PubIt! asked Dear Author to participate in their review day event on Facebook. PubIt! posted blog summaries on its wall and invited self published authors to make short pitches. Our blog summary was that we wanted unusual historicals and erotic romances and were looking to review books between 50,000 and 80,000 words. Of course, there were people who didn’t read our requirements who pitched but there were some interesting offerings. I’m going to pick one to read and if the DA readership has a recommendation, let us know.
Is the publishing industry faltering or growing? I suppose it depends on how the publishing industry is defined. Despite the AAP numbers showing declining sales in every category except for ebooks, BookStats claims that there has been growth in both net revenue and units sold.
BookStats, a comprehensive survey conducted by two major trade groups that was released early Tuesday, revealed that in 2010 publishers generated net revenue of $27.9 billion, a 5.6 percent increase over 2008. Publishers sold 2.57 billion books in all formats in 2010, a 4.1 percent increase since 2008.
Some of the growth is as a result of ebook sales and higher education sales. Editors and authors, however, all state that print runs are greatly diminished partly as the result of the demise of Borders but also because of more conservative orders by Barnes&Noble and Wal-mart. I was told that Wal-mart plans to pull kids books out of the toys section and into the books section, thereby reducing available bookspace which is likely to reduce the quantity and scope of the adult section. Maybe just as many books are being bought, but not in the same way as in the past.
Eoin Purcell encourages publishers to sell directly to the public through their own apps now that Apple has forced all the in app buy links from the major ebook retailers.
Think about it, ebook retailers cannot make money from selling ebooks via Apple’s in-App sales because their margins simply won’t stretch that far. In the case of Agency titles they would be losing money, even on self-published works they might be losing money. However, a publisher, selling direct through their own app, or even a branded app in partnership with a number of other publishers in a given genre, could easily afford the 30% charge and even an administration charge too so long as it was kept low
Harlequin has one of the most robust direct to consumer sales systems out there and they haven’t come up with a in store buying app yet so I don’t expect any of the big 6 to jump on Eoin’s very smart suggestion.
Publishers Weekly posted an article entitled “All Eyes on Amazon Publishing” and suggested that agents were looking at the Amazon imprints with wariness, particularly because Amazon would face resistance in getting its books into the bookstores. I criticized the article because it failed to mention that an Amazon book did get picked up by Costco.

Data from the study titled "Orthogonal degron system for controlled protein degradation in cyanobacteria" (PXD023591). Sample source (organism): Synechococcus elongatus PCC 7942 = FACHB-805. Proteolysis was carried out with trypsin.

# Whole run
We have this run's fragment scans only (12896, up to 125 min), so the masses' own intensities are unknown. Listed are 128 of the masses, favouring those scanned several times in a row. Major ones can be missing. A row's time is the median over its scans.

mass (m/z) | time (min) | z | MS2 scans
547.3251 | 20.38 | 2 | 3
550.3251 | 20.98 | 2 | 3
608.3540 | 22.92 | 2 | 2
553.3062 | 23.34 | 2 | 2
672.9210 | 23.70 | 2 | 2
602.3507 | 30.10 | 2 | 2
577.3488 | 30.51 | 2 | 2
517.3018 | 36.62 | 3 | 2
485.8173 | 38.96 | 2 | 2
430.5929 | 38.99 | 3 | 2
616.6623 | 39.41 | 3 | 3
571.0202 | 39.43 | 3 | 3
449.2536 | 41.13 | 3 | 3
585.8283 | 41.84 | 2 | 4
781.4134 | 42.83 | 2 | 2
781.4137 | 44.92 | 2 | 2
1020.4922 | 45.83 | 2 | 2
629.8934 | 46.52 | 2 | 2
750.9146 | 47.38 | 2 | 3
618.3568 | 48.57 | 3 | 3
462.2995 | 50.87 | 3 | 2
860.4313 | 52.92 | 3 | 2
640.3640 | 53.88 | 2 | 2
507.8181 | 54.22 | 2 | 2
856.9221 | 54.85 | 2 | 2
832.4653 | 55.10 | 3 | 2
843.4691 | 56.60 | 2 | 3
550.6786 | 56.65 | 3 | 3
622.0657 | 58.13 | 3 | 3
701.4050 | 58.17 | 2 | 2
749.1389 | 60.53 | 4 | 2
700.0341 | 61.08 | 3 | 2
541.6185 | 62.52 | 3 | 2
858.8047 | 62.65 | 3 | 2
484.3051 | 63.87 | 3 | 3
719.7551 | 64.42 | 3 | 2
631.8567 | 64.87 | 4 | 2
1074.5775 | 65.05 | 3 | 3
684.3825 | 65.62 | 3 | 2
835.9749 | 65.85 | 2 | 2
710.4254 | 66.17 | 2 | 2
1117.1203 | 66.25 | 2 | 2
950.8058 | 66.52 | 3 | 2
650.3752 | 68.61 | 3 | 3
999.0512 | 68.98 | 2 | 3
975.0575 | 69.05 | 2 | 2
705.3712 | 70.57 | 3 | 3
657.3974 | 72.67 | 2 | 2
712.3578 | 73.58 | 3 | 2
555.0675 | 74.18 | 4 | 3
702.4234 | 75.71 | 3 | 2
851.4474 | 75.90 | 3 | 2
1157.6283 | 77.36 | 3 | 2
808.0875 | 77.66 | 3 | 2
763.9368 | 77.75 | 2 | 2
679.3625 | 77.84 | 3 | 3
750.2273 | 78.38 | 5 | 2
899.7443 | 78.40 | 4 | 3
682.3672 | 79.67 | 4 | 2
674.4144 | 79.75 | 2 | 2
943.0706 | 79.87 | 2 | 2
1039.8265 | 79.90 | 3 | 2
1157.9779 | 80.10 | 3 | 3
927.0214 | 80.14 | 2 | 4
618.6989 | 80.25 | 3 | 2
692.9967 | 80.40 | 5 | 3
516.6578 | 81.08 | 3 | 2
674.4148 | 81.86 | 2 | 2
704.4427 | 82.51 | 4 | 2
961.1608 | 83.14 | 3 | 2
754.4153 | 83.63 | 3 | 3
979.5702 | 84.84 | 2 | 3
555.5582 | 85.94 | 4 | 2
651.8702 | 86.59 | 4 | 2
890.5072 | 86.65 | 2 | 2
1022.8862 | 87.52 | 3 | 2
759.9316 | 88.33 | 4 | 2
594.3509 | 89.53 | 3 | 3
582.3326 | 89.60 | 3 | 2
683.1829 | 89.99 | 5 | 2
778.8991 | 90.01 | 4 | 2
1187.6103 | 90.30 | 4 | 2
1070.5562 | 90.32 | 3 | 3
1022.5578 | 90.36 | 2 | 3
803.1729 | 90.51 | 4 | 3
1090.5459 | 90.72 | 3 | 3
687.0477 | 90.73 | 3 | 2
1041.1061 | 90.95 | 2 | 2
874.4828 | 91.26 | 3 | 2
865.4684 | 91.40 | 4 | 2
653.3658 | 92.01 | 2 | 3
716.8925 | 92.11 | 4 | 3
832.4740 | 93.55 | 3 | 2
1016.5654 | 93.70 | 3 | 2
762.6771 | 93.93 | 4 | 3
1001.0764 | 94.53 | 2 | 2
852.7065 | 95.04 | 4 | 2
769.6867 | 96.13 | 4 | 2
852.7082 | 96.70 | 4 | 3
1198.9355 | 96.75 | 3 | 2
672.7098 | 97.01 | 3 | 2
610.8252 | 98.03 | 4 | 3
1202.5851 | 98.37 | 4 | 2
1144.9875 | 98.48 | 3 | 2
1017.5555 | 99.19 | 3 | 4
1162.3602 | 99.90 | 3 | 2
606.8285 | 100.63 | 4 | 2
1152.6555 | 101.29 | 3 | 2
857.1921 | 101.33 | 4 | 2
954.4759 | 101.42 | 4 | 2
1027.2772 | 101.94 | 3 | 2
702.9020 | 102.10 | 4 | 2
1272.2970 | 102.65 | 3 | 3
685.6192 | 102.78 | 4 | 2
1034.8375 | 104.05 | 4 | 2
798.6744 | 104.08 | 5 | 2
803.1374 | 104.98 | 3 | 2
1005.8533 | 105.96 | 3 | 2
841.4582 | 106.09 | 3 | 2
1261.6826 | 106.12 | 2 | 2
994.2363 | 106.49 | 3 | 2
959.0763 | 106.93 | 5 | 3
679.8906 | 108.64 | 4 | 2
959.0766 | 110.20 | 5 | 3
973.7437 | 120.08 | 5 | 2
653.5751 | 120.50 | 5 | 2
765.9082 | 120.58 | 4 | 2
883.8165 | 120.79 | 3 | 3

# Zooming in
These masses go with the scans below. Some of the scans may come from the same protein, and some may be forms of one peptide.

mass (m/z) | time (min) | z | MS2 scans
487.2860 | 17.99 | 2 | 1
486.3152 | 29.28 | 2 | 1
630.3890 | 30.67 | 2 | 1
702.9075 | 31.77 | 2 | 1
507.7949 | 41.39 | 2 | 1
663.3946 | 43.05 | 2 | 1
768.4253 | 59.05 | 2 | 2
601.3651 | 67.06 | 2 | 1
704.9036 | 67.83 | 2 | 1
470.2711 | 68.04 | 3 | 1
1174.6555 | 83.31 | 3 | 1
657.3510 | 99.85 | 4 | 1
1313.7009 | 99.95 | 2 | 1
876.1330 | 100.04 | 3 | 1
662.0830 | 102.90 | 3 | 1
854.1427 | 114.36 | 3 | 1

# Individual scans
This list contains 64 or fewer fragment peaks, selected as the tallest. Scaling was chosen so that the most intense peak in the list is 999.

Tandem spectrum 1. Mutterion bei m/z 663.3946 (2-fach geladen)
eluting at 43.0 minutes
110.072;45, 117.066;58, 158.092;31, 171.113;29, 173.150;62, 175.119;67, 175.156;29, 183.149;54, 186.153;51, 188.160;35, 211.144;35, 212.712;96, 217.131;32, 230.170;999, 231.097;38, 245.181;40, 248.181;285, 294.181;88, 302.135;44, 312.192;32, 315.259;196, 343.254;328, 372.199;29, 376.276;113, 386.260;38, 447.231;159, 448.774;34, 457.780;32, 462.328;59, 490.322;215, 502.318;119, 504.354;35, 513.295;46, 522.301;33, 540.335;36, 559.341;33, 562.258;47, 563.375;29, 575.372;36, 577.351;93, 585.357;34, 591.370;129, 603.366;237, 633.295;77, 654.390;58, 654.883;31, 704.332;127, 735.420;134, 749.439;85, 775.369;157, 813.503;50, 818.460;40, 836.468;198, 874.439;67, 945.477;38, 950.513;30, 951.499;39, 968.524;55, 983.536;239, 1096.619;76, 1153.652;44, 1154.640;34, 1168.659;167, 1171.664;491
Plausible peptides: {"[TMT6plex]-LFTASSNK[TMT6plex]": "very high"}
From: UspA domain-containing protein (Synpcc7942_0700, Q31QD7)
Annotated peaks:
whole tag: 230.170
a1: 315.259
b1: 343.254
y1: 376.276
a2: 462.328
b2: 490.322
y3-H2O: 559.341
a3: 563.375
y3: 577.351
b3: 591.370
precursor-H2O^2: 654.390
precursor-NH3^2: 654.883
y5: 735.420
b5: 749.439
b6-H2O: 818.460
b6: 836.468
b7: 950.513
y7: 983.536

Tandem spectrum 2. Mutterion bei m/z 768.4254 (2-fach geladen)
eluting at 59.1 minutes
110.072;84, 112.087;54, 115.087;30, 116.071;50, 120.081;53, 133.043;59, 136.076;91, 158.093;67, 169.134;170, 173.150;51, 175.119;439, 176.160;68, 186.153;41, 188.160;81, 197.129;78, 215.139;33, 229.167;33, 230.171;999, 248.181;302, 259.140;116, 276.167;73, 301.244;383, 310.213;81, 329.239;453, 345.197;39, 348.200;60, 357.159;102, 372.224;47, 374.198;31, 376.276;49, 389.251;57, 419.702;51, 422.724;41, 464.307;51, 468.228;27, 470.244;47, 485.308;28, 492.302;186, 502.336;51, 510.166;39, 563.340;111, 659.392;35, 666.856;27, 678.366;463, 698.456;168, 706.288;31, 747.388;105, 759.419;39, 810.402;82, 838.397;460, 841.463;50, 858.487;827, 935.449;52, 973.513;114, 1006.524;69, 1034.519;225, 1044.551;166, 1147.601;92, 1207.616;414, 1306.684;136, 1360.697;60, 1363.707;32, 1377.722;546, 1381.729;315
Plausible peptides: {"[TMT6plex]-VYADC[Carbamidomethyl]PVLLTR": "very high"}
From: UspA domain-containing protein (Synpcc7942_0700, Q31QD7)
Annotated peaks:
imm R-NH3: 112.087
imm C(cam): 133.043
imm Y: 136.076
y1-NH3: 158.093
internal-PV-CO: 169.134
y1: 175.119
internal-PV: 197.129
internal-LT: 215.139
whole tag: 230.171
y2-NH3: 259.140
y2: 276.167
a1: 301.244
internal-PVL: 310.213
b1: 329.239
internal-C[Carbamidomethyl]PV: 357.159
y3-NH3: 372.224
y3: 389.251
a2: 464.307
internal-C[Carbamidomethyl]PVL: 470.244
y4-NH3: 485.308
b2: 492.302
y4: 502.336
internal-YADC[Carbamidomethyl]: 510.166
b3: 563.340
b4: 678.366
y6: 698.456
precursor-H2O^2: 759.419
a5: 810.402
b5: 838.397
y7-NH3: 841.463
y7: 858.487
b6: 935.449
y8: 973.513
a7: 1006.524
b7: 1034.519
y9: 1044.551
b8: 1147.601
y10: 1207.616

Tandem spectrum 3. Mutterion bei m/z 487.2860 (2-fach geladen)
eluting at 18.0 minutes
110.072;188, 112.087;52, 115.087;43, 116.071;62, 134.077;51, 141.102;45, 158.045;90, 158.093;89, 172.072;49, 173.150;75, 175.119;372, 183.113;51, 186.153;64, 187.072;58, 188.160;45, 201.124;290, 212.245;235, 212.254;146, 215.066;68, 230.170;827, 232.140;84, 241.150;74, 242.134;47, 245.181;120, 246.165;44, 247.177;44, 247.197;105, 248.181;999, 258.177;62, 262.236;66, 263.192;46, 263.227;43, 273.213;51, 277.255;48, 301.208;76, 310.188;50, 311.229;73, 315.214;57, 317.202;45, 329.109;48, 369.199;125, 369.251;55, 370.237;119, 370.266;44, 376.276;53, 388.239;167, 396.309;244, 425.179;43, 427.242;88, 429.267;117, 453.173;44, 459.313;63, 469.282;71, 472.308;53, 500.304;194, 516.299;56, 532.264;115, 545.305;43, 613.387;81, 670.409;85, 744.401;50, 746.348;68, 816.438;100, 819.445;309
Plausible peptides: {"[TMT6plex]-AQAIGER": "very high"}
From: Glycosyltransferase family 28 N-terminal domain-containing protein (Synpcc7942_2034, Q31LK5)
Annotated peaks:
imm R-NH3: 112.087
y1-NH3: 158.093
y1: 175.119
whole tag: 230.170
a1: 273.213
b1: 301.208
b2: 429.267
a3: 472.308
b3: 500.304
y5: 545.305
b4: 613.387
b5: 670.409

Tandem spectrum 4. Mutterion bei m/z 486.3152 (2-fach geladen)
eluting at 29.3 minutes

PW has followed up the article with a report that Barnes&Noble would carry Amazon titles so long as Amazon allowed Barnes&Noble to sell the digital versions. Ooohhhh. Right?
Barnes & Noble fell in the latter group, with CEO William Lynch telling PW that the dominant bricks-and-mortar bookseller will stock books published by Amazon, “if we are provided all formats for all of our channels.” Lynch noted that “we will not stock physical books in our stores if we are not offered the available digital format. In recent instances, Amazon’s exclusive publisher deals have prohibited Barnes & Noble from selling certain e-books.”
Your move, Amazon.
Speaking of Amazon imprints. I have been fairly critical of Amazon Montlake. Yesterday, a reader emailed me that the cover of Connie Brockway’s The Other Guy’s Bride had been updated. It’s quite a bit better. Or at least it has a historical feel to it.
I admit I expected so much more from Montlake. It has all this data that it could use to acquire, market and sell books but it doesn’t seem like it is using any of it. I still disagree with the pricing of $11.95 for paper and $9.99 for the digital books even if they are discounted.
While the U.S. has got its host of flaws and seems to be restricting more and more individual rights every day, at least we don’t have to face this type of suppression on free speech. A UK author was awarded 65,000 pounds in a high court for a “malicious” review.
Most of the damages—£50,000 of the £65,000—were awarded for this reason: that Barber’s review included a damaging and untrue allegation. But Tugendhat added another £15,000 to punish her for being malicious. As he explained: “A reviewer is entitled to be spiteful, so long as she is honest, but if she is spiteful, the court may more readily conclude that misstatements of fact are not honest, since spite or ill will is a motive for dishonesty.”